I rarely have substantial doubt about the guilt of a defendant sentenced to death. Most of the time, I'm pretty darn confident -- even if based solely on the description of the evidence on appeal -- that the defendant did it. Sure, there are exceptions, but they're definitely the exception rather than the rule. At least in my mind.
So I was stunned when I read this case. In which the defendant -- Jackie Ray Hovarter -- is sentenced to death for killing Danna Elizabeth Walsh. And after the California Supreme Court was done recitiong the evidence that was admitted against Hovarter at trial, I literally said out oud: "That's it?!"
Look, I'm not saying the guy's definitely innocent. I have no doubt that he tried to kill a different woman -- "A.L." -- four months after Walsh's murder. And, look, I'm like everyone else in the world, and think that if you're willing to rape and kill one woman, if there's another woman who's been raped and killed in the same general geographic area (i.e., in the same town), there's a darn good chance you did that one to. But when there's no eyewitnesses, no link at all between the defendant and the victim, and no physical evidence of any type, for me, it's an incredible, incredible stretch to say that someone's clearly guilty beyond a reasonable doubt -- so much so, indeed, that we're willing to sentence him to death. And the fact that there's a jailhouse informant here who've even less credible than most jailhouse informants -- and that's saying a lot! -- hardly changes the picture. Sure, it means that there's legally sufficient evidence for a conviction, of course, because a jury could indeed decide to believe a total liar like the informant here. But, man, I gotta say, if there's ever a true case in which "lingering doubt" might let you put a person in prison for life and yet not be totally sure he should be irrevocably killed, this is it. And, to tell you the truth, I'm not sure that I've ever really seen one of those before -- one in which that residual doubt might actually have affected my own calculus.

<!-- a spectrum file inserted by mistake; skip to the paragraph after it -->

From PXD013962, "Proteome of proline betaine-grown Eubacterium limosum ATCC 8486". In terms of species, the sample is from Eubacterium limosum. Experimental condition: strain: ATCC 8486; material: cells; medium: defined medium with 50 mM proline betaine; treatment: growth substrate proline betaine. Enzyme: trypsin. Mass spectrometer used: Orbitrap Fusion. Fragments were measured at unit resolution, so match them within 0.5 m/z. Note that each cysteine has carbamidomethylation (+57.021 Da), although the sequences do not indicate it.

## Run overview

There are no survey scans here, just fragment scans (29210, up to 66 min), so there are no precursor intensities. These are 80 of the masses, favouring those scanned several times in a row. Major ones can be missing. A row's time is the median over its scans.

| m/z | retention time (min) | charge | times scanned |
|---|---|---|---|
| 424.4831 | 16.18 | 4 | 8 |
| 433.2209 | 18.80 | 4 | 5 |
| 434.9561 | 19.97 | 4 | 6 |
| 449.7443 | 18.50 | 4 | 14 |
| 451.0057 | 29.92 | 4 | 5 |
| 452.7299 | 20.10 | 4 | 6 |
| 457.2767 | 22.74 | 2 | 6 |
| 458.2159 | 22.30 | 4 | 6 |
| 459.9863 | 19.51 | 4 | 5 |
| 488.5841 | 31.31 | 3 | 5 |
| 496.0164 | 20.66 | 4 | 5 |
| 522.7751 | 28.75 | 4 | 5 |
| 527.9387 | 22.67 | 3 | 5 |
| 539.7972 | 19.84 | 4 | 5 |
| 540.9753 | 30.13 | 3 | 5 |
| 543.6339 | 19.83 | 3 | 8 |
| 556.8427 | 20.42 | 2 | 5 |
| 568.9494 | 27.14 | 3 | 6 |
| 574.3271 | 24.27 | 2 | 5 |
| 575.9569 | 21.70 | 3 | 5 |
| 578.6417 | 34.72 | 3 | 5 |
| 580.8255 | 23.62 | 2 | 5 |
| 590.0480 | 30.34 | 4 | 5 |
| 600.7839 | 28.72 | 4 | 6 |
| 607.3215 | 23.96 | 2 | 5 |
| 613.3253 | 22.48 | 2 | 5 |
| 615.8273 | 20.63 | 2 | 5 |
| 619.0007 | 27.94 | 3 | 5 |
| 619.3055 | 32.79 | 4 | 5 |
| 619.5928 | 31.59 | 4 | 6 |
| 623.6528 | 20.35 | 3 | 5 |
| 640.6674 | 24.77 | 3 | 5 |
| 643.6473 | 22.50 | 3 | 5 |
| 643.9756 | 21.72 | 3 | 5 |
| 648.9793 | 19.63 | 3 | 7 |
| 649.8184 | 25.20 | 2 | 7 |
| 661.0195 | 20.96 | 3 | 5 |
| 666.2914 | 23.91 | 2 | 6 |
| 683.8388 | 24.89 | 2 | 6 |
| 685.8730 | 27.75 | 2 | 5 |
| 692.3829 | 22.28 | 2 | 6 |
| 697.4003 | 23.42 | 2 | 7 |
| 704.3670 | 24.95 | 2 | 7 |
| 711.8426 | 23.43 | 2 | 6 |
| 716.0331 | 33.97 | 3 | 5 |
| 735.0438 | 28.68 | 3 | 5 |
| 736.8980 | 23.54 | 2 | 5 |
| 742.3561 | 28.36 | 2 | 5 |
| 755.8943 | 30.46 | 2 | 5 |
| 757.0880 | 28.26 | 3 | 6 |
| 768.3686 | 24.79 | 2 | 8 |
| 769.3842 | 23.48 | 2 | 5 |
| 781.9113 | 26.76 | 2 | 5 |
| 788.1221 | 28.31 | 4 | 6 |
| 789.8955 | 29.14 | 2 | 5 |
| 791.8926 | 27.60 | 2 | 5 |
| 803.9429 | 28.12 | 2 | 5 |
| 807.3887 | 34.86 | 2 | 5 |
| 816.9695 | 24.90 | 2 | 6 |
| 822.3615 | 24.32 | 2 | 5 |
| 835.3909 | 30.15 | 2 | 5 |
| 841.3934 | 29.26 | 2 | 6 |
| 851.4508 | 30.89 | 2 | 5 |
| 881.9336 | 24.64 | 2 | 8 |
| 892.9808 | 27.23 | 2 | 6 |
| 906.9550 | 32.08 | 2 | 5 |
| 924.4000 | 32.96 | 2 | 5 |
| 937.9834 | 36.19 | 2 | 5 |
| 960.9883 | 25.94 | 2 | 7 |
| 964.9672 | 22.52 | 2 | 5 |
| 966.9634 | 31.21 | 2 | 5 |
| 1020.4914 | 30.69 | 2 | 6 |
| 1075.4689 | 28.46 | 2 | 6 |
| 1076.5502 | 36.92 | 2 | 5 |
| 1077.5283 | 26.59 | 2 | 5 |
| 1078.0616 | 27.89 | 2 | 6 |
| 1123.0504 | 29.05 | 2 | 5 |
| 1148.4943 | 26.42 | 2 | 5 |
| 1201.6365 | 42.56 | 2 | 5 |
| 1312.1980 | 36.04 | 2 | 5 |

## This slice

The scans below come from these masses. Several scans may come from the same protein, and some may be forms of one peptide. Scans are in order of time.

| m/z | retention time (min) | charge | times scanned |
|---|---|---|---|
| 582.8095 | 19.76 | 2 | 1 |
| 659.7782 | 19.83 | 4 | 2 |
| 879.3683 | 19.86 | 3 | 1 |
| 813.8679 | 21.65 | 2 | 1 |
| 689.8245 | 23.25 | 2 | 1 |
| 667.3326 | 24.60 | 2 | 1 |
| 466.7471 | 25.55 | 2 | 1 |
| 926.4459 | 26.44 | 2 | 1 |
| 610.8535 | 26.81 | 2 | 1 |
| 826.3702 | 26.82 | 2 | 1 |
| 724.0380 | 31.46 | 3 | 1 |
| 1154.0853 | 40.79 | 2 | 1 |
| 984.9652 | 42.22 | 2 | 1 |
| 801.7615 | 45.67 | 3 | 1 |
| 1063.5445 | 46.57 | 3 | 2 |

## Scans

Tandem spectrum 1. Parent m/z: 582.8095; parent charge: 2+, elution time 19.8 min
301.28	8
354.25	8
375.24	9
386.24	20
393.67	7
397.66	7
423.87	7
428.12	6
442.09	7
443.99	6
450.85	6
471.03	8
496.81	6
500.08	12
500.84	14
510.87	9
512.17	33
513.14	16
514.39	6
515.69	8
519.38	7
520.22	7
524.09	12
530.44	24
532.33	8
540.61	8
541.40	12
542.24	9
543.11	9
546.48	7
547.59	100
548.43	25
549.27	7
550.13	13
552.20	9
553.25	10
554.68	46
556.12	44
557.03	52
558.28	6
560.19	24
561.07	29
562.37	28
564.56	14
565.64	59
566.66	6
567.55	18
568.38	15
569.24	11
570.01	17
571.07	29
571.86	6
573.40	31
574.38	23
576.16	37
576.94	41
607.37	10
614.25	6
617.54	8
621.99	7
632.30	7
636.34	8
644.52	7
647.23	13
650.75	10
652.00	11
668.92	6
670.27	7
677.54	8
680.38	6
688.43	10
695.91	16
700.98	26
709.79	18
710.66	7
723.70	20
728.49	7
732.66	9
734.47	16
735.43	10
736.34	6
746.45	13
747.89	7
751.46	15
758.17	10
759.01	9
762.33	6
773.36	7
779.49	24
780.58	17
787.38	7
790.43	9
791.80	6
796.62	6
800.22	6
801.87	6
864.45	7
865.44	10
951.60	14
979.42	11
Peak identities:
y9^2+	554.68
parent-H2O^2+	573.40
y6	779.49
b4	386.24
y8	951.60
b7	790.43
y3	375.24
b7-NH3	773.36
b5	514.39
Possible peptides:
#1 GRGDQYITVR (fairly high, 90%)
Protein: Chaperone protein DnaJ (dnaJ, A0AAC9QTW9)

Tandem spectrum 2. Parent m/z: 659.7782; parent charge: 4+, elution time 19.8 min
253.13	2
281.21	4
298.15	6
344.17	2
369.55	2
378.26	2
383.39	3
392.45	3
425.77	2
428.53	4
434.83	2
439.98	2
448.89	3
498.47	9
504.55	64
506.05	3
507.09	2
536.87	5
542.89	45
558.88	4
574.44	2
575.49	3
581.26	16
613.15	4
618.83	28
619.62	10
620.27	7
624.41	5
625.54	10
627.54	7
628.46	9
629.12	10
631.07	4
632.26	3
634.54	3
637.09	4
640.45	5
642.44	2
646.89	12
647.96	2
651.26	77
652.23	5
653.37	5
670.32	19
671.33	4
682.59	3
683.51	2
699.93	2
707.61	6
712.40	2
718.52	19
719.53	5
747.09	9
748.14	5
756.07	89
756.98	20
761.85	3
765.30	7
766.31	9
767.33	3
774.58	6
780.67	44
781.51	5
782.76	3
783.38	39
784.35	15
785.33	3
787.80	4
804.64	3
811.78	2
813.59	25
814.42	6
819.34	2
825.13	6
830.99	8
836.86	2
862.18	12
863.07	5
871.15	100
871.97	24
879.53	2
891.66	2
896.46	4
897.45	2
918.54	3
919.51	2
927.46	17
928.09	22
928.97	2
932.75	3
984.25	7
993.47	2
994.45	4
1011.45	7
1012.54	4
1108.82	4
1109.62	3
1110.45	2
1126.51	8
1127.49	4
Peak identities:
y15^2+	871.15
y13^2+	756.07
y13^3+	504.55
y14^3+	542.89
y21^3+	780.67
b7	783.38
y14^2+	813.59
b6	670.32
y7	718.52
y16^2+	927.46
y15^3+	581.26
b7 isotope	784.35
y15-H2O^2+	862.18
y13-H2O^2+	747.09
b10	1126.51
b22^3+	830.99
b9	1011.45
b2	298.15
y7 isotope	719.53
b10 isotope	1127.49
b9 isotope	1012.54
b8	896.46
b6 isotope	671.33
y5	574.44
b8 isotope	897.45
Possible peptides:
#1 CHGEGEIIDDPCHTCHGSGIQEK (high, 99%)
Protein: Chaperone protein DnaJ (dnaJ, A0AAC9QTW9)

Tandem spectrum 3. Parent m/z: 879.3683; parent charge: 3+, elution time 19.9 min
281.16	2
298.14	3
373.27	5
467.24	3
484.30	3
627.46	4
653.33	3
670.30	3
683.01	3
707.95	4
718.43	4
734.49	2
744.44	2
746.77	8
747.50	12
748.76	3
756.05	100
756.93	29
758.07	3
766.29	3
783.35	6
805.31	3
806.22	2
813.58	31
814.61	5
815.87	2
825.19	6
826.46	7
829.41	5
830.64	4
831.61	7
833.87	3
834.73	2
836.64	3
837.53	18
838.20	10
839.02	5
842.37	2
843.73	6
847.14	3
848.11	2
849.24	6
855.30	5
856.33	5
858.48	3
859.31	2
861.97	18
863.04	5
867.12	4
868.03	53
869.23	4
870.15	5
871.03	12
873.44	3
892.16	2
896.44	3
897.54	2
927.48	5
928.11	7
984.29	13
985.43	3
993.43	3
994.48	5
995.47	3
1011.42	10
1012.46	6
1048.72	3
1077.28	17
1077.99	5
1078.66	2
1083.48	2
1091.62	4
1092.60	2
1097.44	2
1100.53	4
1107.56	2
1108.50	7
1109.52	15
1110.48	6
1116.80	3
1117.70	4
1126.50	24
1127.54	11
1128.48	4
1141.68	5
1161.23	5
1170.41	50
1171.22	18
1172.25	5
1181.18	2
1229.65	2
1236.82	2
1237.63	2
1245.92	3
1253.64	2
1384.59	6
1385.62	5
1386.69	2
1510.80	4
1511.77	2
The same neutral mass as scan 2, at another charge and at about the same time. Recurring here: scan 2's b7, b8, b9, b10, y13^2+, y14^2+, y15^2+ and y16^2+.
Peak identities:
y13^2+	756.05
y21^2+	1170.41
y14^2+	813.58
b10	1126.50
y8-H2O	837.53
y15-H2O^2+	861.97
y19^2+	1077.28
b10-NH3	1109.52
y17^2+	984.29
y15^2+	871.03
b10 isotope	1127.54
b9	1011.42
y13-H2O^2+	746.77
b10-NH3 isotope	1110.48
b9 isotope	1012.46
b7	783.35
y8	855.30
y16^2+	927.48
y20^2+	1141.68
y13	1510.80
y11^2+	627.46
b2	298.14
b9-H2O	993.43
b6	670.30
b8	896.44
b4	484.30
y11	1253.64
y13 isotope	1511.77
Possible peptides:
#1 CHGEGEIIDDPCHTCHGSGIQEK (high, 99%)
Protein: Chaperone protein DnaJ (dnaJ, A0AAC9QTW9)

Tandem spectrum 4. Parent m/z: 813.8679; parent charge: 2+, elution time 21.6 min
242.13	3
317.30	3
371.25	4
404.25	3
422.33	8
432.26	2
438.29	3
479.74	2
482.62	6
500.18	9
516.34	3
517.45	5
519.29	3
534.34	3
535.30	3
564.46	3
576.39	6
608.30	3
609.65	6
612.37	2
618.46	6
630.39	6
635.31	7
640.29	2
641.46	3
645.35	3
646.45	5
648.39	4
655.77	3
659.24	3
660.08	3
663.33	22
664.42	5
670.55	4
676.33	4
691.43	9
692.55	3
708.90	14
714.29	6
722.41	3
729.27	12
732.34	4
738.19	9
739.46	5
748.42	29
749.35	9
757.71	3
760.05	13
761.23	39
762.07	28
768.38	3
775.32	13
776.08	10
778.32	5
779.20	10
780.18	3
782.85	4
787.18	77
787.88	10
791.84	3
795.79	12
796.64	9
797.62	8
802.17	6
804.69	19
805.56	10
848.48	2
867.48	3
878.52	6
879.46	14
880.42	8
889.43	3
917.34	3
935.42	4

Now, admittedly, there's part of me that doesn't especially care, since I'm confident that Hovarter in fact tried to kill another woman, so part of me says that he's only getting what's coming to him anyway. But, for good or bad, our system doesn't work like that. Or at least it shouldn't.
Nor -- and this is one of those very rare case in which the initial jury deadlocks in the penalty phase, the defendant chooses to be resentenced by the judge, and the judge then decides upon death -- does the system decide upon death versus life due to electoral or other pressures. But, at least in the trial court, do I have a lingering suspicion that that might have played a part as well; i.e., that an elected judge might decide to sentence a defendant who we all know is at least an attempted murderer to death due to potential backlash from the electorate to a contrary decision? Yeah. I do. Based upon nothing, of course. But when my reaction to the case is so different, I gotta wonder -- again, based on virtually nothing about this individual case or judge -- whether that played a role as well.
Anyway, read this one. See if you reaction is the same as mine. Maybe you totally believe the informant (though if you do, wow, we're definitely on different pages). Or maybe you're more persuaded than I am that it's okay to sentence someone to death when you're sure that the offender committed at least an attempted murder even if he might not have done this particular crime. Or maybe you just have a different take than me. But, on my end, I'm at least a little troubled by this one. And didn't expect to find a "lingering doubt" case on my (virtual) doorstep this morning.
Oh, yeah. The California Supreme Court unanimously affirms the conviction and sentence. Twenty years thereafter. No real surprise there. And I can't even say that, as a matter of law, they're wrong. My reaction here is much less doctrinal than equitable. Yes, the law seems like it was followed. But I'm still not sure that what happens is right.